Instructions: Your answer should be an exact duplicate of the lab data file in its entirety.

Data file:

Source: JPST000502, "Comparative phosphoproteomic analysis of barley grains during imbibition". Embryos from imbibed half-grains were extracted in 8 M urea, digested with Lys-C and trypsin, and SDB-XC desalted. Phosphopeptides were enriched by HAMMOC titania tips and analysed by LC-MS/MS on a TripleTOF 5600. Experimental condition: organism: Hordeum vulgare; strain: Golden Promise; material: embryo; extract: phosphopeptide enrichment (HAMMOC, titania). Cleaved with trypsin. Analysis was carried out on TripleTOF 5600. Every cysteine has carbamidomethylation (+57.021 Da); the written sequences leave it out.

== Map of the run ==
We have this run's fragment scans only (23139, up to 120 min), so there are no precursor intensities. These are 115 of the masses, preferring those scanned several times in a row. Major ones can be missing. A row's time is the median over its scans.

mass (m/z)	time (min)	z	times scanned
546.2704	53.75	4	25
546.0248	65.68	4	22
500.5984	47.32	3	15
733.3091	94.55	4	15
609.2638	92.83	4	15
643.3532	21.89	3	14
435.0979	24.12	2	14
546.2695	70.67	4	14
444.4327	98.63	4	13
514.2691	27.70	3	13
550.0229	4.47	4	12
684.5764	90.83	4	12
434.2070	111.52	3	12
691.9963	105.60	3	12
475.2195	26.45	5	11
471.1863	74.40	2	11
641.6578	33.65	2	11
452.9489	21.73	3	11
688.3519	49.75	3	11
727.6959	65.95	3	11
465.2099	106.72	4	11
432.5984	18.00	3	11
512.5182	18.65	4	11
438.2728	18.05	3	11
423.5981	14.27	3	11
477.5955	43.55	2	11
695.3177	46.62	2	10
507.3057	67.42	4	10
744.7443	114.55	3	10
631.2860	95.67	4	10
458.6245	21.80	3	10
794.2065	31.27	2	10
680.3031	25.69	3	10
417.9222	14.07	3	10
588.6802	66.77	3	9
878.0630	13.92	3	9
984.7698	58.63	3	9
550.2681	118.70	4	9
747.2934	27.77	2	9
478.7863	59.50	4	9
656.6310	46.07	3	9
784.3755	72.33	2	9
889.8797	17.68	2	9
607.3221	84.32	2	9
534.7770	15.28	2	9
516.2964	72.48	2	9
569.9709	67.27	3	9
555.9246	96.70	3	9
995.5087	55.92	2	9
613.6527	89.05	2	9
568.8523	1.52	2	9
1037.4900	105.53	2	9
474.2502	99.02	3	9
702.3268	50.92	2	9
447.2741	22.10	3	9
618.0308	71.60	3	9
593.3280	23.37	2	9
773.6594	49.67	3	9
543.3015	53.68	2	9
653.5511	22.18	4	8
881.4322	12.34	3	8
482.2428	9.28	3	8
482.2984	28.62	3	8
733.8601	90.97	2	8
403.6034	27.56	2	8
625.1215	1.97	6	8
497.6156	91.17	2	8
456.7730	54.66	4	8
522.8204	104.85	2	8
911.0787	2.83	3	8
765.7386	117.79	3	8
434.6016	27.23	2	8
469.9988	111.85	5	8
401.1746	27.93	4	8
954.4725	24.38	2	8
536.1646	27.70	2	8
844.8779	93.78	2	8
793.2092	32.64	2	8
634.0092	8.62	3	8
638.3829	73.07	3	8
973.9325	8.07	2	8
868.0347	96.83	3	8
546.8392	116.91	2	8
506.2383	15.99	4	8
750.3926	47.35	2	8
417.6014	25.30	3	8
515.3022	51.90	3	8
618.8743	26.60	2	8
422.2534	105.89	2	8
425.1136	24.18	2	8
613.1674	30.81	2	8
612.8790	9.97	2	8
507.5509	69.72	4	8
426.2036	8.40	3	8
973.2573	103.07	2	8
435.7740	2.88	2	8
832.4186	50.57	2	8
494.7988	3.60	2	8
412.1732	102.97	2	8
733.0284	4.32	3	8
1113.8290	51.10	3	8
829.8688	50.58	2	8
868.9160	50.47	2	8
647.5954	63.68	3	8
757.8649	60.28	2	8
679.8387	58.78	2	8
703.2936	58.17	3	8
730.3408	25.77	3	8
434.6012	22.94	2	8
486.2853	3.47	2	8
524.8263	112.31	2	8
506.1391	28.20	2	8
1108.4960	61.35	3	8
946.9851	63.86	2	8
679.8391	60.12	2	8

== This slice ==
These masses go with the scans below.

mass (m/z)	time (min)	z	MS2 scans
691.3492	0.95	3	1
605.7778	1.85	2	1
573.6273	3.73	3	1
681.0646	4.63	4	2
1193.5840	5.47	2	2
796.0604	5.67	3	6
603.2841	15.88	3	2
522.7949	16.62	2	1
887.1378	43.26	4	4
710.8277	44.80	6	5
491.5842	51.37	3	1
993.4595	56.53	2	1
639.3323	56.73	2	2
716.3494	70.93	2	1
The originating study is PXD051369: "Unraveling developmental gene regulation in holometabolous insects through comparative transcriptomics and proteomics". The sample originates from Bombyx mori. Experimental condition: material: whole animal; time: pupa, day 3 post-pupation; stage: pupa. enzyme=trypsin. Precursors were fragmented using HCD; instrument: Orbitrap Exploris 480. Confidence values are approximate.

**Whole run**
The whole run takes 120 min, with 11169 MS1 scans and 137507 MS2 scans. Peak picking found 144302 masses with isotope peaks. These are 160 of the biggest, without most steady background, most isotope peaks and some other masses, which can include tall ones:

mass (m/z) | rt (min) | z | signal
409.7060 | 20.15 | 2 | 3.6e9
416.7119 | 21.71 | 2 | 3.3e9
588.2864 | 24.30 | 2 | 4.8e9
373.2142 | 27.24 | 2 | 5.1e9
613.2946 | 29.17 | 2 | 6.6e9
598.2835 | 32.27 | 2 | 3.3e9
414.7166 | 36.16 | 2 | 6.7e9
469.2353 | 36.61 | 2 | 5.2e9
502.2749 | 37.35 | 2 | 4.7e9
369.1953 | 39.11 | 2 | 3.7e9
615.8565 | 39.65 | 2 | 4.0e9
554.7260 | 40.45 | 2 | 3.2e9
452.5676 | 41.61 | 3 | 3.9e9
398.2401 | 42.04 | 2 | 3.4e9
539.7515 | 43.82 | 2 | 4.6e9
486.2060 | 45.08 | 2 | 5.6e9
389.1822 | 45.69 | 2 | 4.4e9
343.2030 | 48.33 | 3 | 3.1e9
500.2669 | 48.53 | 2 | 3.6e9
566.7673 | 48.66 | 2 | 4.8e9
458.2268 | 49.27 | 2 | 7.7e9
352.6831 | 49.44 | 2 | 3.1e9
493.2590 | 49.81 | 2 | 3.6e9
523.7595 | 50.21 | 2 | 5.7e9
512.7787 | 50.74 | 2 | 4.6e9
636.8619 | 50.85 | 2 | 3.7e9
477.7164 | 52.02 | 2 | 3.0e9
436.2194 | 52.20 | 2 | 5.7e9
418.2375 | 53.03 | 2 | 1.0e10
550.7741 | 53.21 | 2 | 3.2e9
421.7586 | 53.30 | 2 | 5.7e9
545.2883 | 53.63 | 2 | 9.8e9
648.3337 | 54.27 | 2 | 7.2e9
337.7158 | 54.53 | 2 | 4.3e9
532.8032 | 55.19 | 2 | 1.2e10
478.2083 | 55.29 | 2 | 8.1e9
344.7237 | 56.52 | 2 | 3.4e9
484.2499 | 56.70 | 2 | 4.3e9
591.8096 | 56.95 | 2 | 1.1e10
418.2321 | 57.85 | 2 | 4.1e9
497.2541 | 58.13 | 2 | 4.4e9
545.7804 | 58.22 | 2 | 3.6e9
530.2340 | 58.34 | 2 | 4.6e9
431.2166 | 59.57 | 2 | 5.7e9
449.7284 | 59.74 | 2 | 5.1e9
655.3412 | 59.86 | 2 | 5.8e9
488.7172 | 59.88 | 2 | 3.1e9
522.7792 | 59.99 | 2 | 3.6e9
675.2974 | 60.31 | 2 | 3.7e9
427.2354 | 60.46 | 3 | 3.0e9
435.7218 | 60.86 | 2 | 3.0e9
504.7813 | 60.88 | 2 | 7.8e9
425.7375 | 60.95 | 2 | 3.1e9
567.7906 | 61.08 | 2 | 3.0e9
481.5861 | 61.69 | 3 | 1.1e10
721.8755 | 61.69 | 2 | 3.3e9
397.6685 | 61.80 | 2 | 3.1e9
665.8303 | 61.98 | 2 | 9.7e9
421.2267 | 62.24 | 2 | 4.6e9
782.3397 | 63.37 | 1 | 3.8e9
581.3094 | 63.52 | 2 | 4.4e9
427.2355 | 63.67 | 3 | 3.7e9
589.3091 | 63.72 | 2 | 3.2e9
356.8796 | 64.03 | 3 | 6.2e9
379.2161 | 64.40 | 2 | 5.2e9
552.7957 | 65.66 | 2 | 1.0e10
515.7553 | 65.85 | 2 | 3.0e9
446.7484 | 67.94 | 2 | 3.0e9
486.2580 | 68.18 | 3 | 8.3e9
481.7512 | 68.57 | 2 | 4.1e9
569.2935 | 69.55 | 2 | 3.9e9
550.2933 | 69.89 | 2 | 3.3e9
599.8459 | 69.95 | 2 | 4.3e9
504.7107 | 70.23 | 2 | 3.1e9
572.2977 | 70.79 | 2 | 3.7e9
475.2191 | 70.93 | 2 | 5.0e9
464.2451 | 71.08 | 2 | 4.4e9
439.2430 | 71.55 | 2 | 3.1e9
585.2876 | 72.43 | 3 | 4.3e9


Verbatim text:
Source: JPST000502, "Comparative phosphoproteomic analysis of barley grains during imbibition". Embryos from imbibed half-grains were extracted in 8 M urea, digested with Lys-C and trypsin, and SDB-XC desalted. Phosphopeptides were enriched by HAMMOC titania tips and analysed by LC-MS/MS on a TripleTOF 5600. Experimental condition: organism: Hordeum vulgare; strain: Golden Promise; material: embryo; extract: phosphopeptide enrichment (HAMMOC, titania). Cleaved with trypsin. Analysis was carried out on TripleTOF 5600. Every cysteine has carbamidomethylation (+57.021 Da); the written sequences leave it out.

== Map of the run ==
We have this run's fragment scans only (23139, up to 120 min), so there are no precursor intensities. These are 115 of the masses, preferring those scanned several times in a row. Major ones can be missing. A row's time is the median over its scans.

mass (m/z)	time (min)	z	times scanned
546.2704	53.75	4	25
546.0248	65.68	4	22
500.5984	47.32	3	15
733.3091	94.55	4	15
609.2638	92.83	4	15
643.3532	21.89	3	14
435.0979	24.12	2	14
546.2695	70.67	4	14
444.4327	98.63	4	13
514.2691	27.70	3	13
550.0229	4.47	4	12
684.5764	90.83	4	12
434.2070	111.52	3	12
691.9963	105.60	3	12
475.2195	26.45	5	11
471.1863	74.40	2	11
641.6578	33.65	2	11
452.9489	21.73	3	11
688.3519	49.75	3	11
727.6959	65.95	3	11
465.2099	106.72	4	11
432.5984	18.00	3	11
512.5182	18.65	4	11
438.2728	18.05	3	11
423.5981	14.27	3	11
477.5955	43.55	2	11
695.3177	46.62	2	10
507.3057	67.42	4	10
744.7443	114.55	3	10
631.2860	95.67	4	10
458.6245	21.80	3	10
794.2065	31.27	2	10
680.3031	25.69	3	10
417.9222	14.07	3	10
588.6802	66.77	3	9
878.0630	13.92	3	9
984.7698	58.63	3	9
550.2681	118.70	4	9
747.2934	27.77	2	9
478.7863	59.50	4	9
656.6310	46.07	3	9
784.3755	72.33	2	9
889.8797	17.68	2	9
607.3221	84.32	2	9
534.7770	15.28	2	9
516.2964	72.48	2	9
569.9709	67.27	3	9
555.9246	96.70	3	9
995.5087	55.92	2	9
613.6527	89.05	2	9
568.8523	1.52	2	9
1037.4900	105.53	2	9
474.2502	99.02	3	9
702.3268	50.92	2	9
447.2741	22.10	3	9
618.0308	71.60	3	9
593.3280	23.37	2	9
773.6594	49.67	3	9
543.3015	53.68	2	9
653.5511	22.18	4	8
881.4322	12.34	3	8
482.2428	9.28	3	8
482.2984	28.62	3	8
733.8601	90.97	2	8
403.6034	27.56	2	8
625.1215	1.97	6	8
497.6156	91.17	2	8
456.7730	54.66	4	8
522.8204	104.85	2	8
911.0787	2.83	3	8
765.7386	117.79	3	8
434.6016	27.23	2	8
469.9988	111.85	5	8
401.1746	27.93	4	8
954.4725	24.38	2	8
536.1646	27.70	2	8
844.8779	93.78	2	8
793.2092	32.64	2	8
634.0092	8.62	3	8
638.3829	73.07	3	8
973.9325	8.07	2	8
868.0347	96.83	3	8
546.8392	116.91	2	8
506.2383	15.99	4	8
750.3926	47.35	2	8
417.6014	25.30	3	8
515.3022	51.90	3	8
618.8743	26.60	2	8
422.2534	105.89	2	8
425.1136	24.18	2	8
613.1674	30.81	2	8
612.8790	9.97	2	8
507.5509	69.72	4	8
426.2036	8.40	3	8
973.2573	103.07	2	8
435.7740	2.88	2	8
832.4186	50.57	2	8
494.7988	3.60	2	8
412.1732	102.97	2	8
733.0284	4.32	3	8
1113.8290	51.10	3	8
829.8688	50.58	2	8
868.9160	50.47	2	8
647.5954	63.68	3	8
757.8649	60.28	2	8
679.8387	58.78	2	8
703.2936	58.17	3	8
730.3408	25.77	3	8
434.6012	22.94	2	8
486.2853	3.47	2	8
524.8263	112.31	2	8
506.1391	28.20	2	8
1108.4960	61.35	3	8
946.9851	63.86	2	8
679.8391	60.12	2	8

== This slice ==
These masses go with the scans below.

mass (m/z)	time (min)	z	MS2 scans
691.3492	0.95	3	1
605.7778	1.85	2	1
573.6273	3.73	3	1
681.0646	4.63	4	2
1193.5840	5.47	2	2
796.0604	5.67	3	6
603.2841	15.88	3	2
522.7949	16.62	2	1
887.1378	43.26	4	4
710.8277	44.80	6	5
491.5842	51.37	3	1
993.4595	56.53	2	1
639.3323	56.73	2	2
716.3494	70.93	2	1
The originating study is PXD051369: "Unraveling developmental gene regulation in holometabolous insects through comparative transcriptomics and proteomics". The sample originates from Bombyx mori. Experimental condition: material: whole animal; time: pupa, day 3 post-pupation; stage: pupa. enzyme=trypsin. Precursors were fragmented using HCD; instrument: Orbitrap Exploris 480. Confidence values are approximate.

**Whole run**
The whole run takes 120 min, with 11169 MS1 scans and 137507 MS2 scans. Peak picking found 144302 masses with isotope peaks. These are 160 of the biggest, without most steady background, most isotope peaks and some other masses, which can include tall ones:

mass (m/z) | rt (min) | z | signal
409.7060 | 20.15 | 2 | 3.6e9
416.7119 | 21.71 | 2 | 3.3e9
588.2864 | 24.30 | 2 | 4.8e9
373.2142 | 27.24 | 2 | 5.1e9
613.2946 | 29.17 | 2 | 6.6e9
598.2835 | 32.27 | 2 | 3.3e9
414.7166 | 36.16 | 2 | 6.7e9
469.2353 | 36.61 | 2 | 5.2e9
502.2749 | 37.35 | 2 | 4.7e9
369.1953 | 39.11 | 2 | 3.7e9
615.8565 | 39.65 | 2 | 4.0e9
554.7260 | 40.45 | 2 | 3.2e9
452.5676 | 41.61 | 3 | 3.9e9
398.2401 | 42.04 | 2 | 3.4e9
539.7515 | 43.82 | 2 | 4.6e9
486.2060 | 45.08 | 2 | 5.6e9
389.1822 | 45.69 | 2 | 4.4e9
343.2030 | 48.33 | 3 | 3.1e9
500.2669 | 48.53 | 2 | 3.6e9
566.7673 | 48.66 | 2 | 4.8e9
458.2268 | 49.27 | 2 | 7.7e9
352.6831 | 49.44 | 2 | 3.1e9
493.2590 | 49.81 | 2 | 3.6e9
523.7595 | 50.21 | 2 | 5.7e9
512.7787 | 50.74 | 2 | 4.6e9
636.8619 | 50.85 | 2 | 3.7e9
477.7164 | 52.02 | 2 | 3.0e9
436.2194 | 52.20 | 2 | 5.7e9
418.2375 | 53.03 | 2 | 1.0e10
550.7741 | 53.21 | 2 | 3.2e9
421.7586 | 53.30 | 2 | 5.7e9
545.2883 | 53.63 | 2 | 9.8e9
648.3337 | 54.27 | 2 | 7.2e9
337.7158 | 54.53 | 2 | 4.3e9
532.8032 | 55.19 | 2 | 1.2e10
478.2083 | 55.29 | 2 | 8.1e9
344.7237 | 56.52 | 2 | 3.4e9
484.2499 | 56.70 | 2 | 4.3e9
591.8096 | 56.95 | 2 | 1.1e10
418.2321 | 57.85 | 2 | 4.1e9
497.2541 | 58.13 | 2 | 4.4e9
545.7804 | 58.22 | 2 | 3.6e9
530.2340 | 58.34 | 2 | 4.6e9
431.2166 | 59.57 | 2 | 5.7e9
449.7284 | 59.74 | 2 | 5.1e9
655.3412 | 59.86 | 2 | 5.8e9
488.7172 | 59.88 | 2 | 3.1e9
522.7792 | 59.99 | 2 | 3.6e9
675.2974 | 60.31 | 2 | 3.7e9
427.2354 | 60.46 | 3 | 3.0e9
435.7218 | 60.86 | 2 | 3.0e9
504.7813 | 60.88 | 2 | 7.8e9
425.7375 | 60.95 | 2 | 3.1e9
567.7906 | 61.08 | 2 | 3.0e9
481.5861 | 61.69 | 3 | 1.1e10
721.8755 | 61.69 | 2 | 3.3e9
397.6685 | 61.80 | 2 | 3.1e9
665.8303 | 61.98 | 2 | 9.7e9
421.2267 | 62.24 | 2 | 4.6e9
782.3397 | 63.37 | 1 | 3.8e9
581.3094 | 63.52 | 2 | 4.4e9
427.2355 | 63.67 | 3 | 3.7e9
589.3091 | 63.72 | 2 | 3.2e9
356.8796 | 64.03 | 3 | 6.2e9
379.2161 | 64.40 | 2 | 5.2e9
552.7957 | 65.66 | 2 | 1.0e10
515.7553 | 65.85 | 2 | 3.0e9
446.7484 | 67.94 | 2 | 3.0e9
486.2580 | 68.18 | 3 | 8.3e9
481.7512 | 68.57 | 2 | 4.1e9
569.2935 | 69.55 | 2 | 3.9e9
550.2933 | 69.89 | 2 | 3.3e9
599.8459 | 69.95 | 2 | 4.3e9
504.7107 | 70.23 | 2 | 3.1e9
572.2977 | 70.79 | 2 | 3.7e9
475.2191 | 70.93 | 2 | 5.0e9
464.2451 | 71.08 | 2 | 4.4e9
439.2430 | 71.55 | 2 | 3.1e9
585.2876 | 72.43 | 3 | 4.3e9